St John's Wood

Medieval Arthurian Legend

Thomas Chestre: The Fair Unknown

14th century, Middle English, British Museum, Lambeth Palace Library London, Bodleian Library Oxford, Biblioteca Nazionale Naples.

The young knight’s heart filled with wonder and awe as he watched a snake emerging, a snake with a woman’s face.

As the Fair Unknown sat dejectedly in the cathedral, bereft of all happiness and not knowing what to do, a window appeared magically in a stone wall. The young knight’s heart filled with wonder and awe as he watched a snake emerging, a snake with a woman’s face. A worme ther ganne oute-pas with a womanes face.

'I am not old, but very young,' she said, enigmatically. Yonge Y am and nothinge olde. Hir body and hir wyngis [wings] shone in all thynchis [things] – Her body, he could see now, had wings, and everything about her shone like enamel, or gold. She was huge, and the Fair Unknown broke into a cold sweat as she emerged from the stone. Transfixed by the sight of her, his heart pounded inside his chest as though it would burst. She moved towards him, and before he knew it, she had coiled herself around his body and was kissing him intimately on the mouth.

And with this show of affection, her tail and wings fell away and before him stood such a beautiful woman that he had never seen such beauty in his entire life before. She was completely naked and the Fair Unknown found himself a little embarrassed.

‘Gentle knight,’ she said. ‘God has answered your prayers and granted that you should kill my foes! Thowe haste slayne nowthe two clerkys kowthe, that wroughten by the fende. – You have slain two churchmen who did the work of the devil. By the power of their false arguments, untrue creeds and evil dogma, they have done a great deal of harm. Through enchantment, they turned me into a snake to live in woe, until I should kiss Sir Gawain, that doughty knight, or one of his kin.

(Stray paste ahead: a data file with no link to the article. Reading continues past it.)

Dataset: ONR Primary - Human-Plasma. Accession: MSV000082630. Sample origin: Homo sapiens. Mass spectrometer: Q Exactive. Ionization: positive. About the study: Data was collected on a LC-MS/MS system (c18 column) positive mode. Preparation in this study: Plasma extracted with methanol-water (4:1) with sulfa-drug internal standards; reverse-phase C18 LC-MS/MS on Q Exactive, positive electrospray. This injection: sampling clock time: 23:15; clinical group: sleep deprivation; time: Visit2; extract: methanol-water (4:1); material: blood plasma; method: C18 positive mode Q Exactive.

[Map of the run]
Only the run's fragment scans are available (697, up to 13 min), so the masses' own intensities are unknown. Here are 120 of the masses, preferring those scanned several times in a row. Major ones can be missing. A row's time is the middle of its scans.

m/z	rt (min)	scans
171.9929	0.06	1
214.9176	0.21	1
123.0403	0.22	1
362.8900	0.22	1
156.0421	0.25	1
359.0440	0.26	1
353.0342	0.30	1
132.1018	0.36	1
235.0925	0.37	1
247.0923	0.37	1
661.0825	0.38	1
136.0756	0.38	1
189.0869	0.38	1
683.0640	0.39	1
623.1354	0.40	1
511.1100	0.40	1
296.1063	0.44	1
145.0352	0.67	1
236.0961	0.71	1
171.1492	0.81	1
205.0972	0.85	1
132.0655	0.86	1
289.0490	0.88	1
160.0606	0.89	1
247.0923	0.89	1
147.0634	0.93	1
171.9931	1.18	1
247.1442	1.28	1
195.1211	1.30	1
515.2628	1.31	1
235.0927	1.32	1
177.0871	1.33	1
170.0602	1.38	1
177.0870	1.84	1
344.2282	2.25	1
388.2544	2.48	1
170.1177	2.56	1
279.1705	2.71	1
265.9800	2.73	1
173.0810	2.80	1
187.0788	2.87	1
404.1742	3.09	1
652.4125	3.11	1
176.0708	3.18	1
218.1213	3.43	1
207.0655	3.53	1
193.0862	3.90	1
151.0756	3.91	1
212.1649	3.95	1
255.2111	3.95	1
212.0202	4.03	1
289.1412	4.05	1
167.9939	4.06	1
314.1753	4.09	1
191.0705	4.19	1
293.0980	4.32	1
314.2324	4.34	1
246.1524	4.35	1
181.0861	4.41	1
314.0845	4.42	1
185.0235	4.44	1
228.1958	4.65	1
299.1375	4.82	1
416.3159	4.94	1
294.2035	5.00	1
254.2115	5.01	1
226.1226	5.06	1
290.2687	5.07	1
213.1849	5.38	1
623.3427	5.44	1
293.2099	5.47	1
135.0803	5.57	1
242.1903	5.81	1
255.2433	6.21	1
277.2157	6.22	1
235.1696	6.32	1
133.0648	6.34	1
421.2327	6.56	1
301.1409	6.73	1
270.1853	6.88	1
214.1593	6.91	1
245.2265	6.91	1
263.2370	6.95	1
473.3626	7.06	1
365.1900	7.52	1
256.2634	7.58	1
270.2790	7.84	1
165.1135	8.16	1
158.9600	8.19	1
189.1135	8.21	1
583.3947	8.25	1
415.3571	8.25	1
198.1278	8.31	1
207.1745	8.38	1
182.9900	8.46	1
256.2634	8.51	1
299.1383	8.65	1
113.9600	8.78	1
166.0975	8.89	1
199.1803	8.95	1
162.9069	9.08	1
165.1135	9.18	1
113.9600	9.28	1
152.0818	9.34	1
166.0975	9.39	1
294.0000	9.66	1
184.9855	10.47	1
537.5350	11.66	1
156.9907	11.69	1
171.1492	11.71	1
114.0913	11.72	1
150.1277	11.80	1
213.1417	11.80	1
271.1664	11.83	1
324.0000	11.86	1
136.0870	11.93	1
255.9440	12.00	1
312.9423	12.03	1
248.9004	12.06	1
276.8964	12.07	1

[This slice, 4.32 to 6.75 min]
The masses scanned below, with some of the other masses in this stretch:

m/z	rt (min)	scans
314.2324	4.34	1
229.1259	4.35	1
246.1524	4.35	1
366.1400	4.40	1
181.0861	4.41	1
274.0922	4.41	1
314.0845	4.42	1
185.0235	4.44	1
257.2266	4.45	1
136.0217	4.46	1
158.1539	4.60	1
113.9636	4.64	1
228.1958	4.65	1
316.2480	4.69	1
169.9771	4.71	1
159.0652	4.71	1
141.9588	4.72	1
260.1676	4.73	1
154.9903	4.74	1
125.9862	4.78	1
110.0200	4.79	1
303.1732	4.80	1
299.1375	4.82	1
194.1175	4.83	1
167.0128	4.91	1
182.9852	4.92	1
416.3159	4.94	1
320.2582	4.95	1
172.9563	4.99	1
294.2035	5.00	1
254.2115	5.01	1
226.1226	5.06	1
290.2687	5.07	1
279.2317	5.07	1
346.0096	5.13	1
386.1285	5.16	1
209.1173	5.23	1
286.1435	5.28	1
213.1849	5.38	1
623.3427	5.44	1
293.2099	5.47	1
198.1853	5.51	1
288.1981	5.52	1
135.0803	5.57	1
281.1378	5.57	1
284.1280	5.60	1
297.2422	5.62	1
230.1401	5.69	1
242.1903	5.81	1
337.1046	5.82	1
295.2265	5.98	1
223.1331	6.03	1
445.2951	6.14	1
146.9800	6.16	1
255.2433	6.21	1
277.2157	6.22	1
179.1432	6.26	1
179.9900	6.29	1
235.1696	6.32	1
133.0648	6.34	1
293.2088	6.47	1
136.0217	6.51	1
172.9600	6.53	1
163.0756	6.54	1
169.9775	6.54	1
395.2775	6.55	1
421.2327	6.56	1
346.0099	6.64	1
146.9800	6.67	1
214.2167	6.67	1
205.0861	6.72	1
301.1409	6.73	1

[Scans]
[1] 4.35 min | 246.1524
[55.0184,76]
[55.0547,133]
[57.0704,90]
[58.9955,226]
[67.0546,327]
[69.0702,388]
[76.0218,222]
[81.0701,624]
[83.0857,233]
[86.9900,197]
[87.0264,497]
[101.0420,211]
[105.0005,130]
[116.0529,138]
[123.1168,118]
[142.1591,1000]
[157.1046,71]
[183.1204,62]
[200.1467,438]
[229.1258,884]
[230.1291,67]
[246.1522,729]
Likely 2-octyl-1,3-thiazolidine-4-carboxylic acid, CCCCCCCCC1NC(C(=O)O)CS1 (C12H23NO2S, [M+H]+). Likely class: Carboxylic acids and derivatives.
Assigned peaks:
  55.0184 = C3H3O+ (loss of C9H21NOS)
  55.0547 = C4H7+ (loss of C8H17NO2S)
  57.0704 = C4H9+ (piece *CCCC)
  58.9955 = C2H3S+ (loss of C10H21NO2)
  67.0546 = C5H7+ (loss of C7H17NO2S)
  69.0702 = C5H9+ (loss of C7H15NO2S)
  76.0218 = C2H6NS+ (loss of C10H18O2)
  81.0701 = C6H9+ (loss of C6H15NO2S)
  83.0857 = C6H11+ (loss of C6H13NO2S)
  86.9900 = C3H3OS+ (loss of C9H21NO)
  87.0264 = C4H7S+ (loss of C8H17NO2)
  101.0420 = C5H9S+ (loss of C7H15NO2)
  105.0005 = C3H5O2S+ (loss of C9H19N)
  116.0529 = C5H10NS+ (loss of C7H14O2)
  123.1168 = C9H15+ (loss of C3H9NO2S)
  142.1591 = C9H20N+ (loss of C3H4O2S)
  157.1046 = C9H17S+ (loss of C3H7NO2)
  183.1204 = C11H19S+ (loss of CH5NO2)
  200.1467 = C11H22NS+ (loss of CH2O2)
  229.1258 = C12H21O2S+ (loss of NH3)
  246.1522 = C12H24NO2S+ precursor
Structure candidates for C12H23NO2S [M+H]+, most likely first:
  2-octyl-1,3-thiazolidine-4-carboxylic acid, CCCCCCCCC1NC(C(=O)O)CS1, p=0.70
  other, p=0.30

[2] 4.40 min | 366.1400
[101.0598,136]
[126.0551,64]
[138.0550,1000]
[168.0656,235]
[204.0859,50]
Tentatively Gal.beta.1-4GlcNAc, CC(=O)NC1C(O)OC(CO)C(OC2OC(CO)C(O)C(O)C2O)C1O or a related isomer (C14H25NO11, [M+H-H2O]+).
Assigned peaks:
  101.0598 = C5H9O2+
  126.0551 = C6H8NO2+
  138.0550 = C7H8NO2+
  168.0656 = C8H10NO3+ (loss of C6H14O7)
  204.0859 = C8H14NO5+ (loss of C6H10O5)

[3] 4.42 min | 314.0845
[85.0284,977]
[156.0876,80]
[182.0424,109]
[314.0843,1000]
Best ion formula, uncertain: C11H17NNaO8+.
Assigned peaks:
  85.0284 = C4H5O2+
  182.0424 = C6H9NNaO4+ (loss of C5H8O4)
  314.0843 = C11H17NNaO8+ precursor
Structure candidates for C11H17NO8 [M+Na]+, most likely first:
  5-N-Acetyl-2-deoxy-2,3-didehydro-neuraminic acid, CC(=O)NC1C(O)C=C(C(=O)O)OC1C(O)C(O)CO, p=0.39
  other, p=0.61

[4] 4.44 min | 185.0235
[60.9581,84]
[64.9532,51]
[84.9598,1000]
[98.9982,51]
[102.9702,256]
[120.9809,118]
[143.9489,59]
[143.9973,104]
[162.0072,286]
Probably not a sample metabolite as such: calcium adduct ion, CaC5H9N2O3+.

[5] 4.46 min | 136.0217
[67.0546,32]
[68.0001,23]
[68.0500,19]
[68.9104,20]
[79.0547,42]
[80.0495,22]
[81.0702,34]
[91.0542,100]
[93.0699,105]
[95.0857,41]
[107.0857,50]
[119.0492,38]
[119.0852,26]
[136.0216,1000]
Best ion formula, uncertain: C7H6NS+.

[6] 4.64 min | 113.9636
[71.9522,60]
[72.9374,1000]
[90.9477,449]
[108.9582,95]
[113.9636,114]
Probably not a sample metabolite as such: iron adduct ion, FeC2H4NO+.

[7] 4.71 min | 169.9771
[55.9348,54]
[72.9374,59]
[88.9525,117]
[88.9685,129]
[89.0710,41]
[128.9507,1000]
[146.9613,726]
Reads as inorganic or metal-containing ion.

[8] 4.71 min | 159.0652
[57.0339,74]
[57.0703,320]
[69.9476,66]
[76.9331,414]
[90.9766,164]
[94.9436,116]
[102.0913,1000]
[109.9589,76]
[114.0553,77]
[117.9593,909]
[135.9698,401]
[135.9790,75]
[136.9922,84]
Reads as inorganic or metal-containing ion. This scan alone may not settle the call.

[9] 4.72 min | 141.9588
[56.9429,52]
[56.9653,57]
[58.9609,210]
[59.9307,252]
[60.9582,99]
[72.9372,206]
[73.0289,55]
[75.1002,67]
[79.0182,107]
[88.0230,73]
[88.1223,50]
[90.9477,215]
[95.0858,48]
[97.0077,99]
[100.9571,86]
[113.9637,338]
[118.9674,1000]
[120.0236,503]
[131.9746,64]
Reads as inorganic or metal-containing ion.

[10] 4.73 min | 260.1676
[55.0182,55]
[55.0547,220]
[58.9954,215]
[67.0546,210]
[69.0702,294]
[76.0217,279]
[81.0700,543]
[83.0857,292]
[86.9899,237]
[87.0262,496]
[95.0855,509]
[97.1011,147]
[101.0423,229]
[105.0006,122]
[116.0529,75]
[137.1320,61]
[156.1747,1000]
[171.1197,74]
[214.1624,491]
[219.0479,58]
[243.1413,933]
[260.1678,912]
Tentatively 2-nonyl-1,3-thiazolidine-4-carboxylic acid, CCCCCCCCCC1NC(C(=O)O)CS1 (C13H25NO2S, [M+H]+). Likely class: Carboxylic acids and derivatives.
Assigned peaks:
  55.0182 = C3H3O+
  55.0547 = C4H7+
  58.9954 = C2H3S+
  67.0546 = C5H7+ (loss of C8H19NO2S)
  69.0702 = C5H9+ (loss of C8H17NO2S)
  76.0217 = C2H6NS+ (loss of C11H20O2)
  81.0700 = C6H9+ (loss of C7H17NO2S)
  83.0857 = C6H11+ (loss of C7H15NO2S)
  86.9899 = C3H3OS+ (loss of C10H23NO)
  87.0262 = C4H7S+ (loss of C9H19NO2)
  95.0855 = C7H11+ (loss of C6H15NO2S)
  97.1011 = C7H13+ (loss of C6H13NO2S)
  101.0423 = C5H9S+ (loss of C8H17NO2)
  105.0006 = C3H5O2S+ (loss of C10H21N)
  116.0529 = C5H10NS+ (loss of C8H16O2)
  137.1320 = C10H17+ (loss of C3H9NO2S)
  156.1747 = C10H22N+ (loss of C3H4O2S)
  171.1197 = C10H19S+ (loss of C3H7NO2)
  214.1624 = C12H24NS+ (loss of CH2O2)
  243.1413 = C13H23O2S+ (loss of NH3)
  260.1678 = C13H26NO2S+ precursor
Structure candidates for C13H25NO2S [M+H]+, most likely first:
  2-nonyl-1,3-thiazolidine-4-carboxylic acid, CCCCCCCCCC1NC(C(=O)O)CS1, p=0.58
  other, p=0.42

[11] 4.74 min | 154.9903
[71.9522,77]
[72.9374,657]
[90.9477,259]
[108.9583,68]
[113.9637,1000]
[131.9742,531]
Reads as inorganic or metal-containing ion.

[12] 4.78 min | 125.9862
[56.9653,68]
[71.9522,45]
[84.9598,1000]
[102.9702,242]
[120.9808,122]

Story fragment recounted from: Mills, M, 1969. Lybeaus Desconus, from the Medieval manuscripts Lambeth Palace MS 306 and British Museum MS Cotton Caligula A.ii. Published for the Early English Text Society by Oxford University Press.

See for yourself

Lybeaus Desconus – Eve Salisbury and James Weldon (Eds), TEAMS Middle English text with an introduction

Gingalain – Wikipedia

Libeaus Desconus – Wikipedia

Complete text of two 15th century Middle English manuscript copies of Thomas Chestre's 14th century Lybeaus Desconus, edited by M Mills, 1969, available through the Early English Text Society (EETS)

…or direct from Oxford University Press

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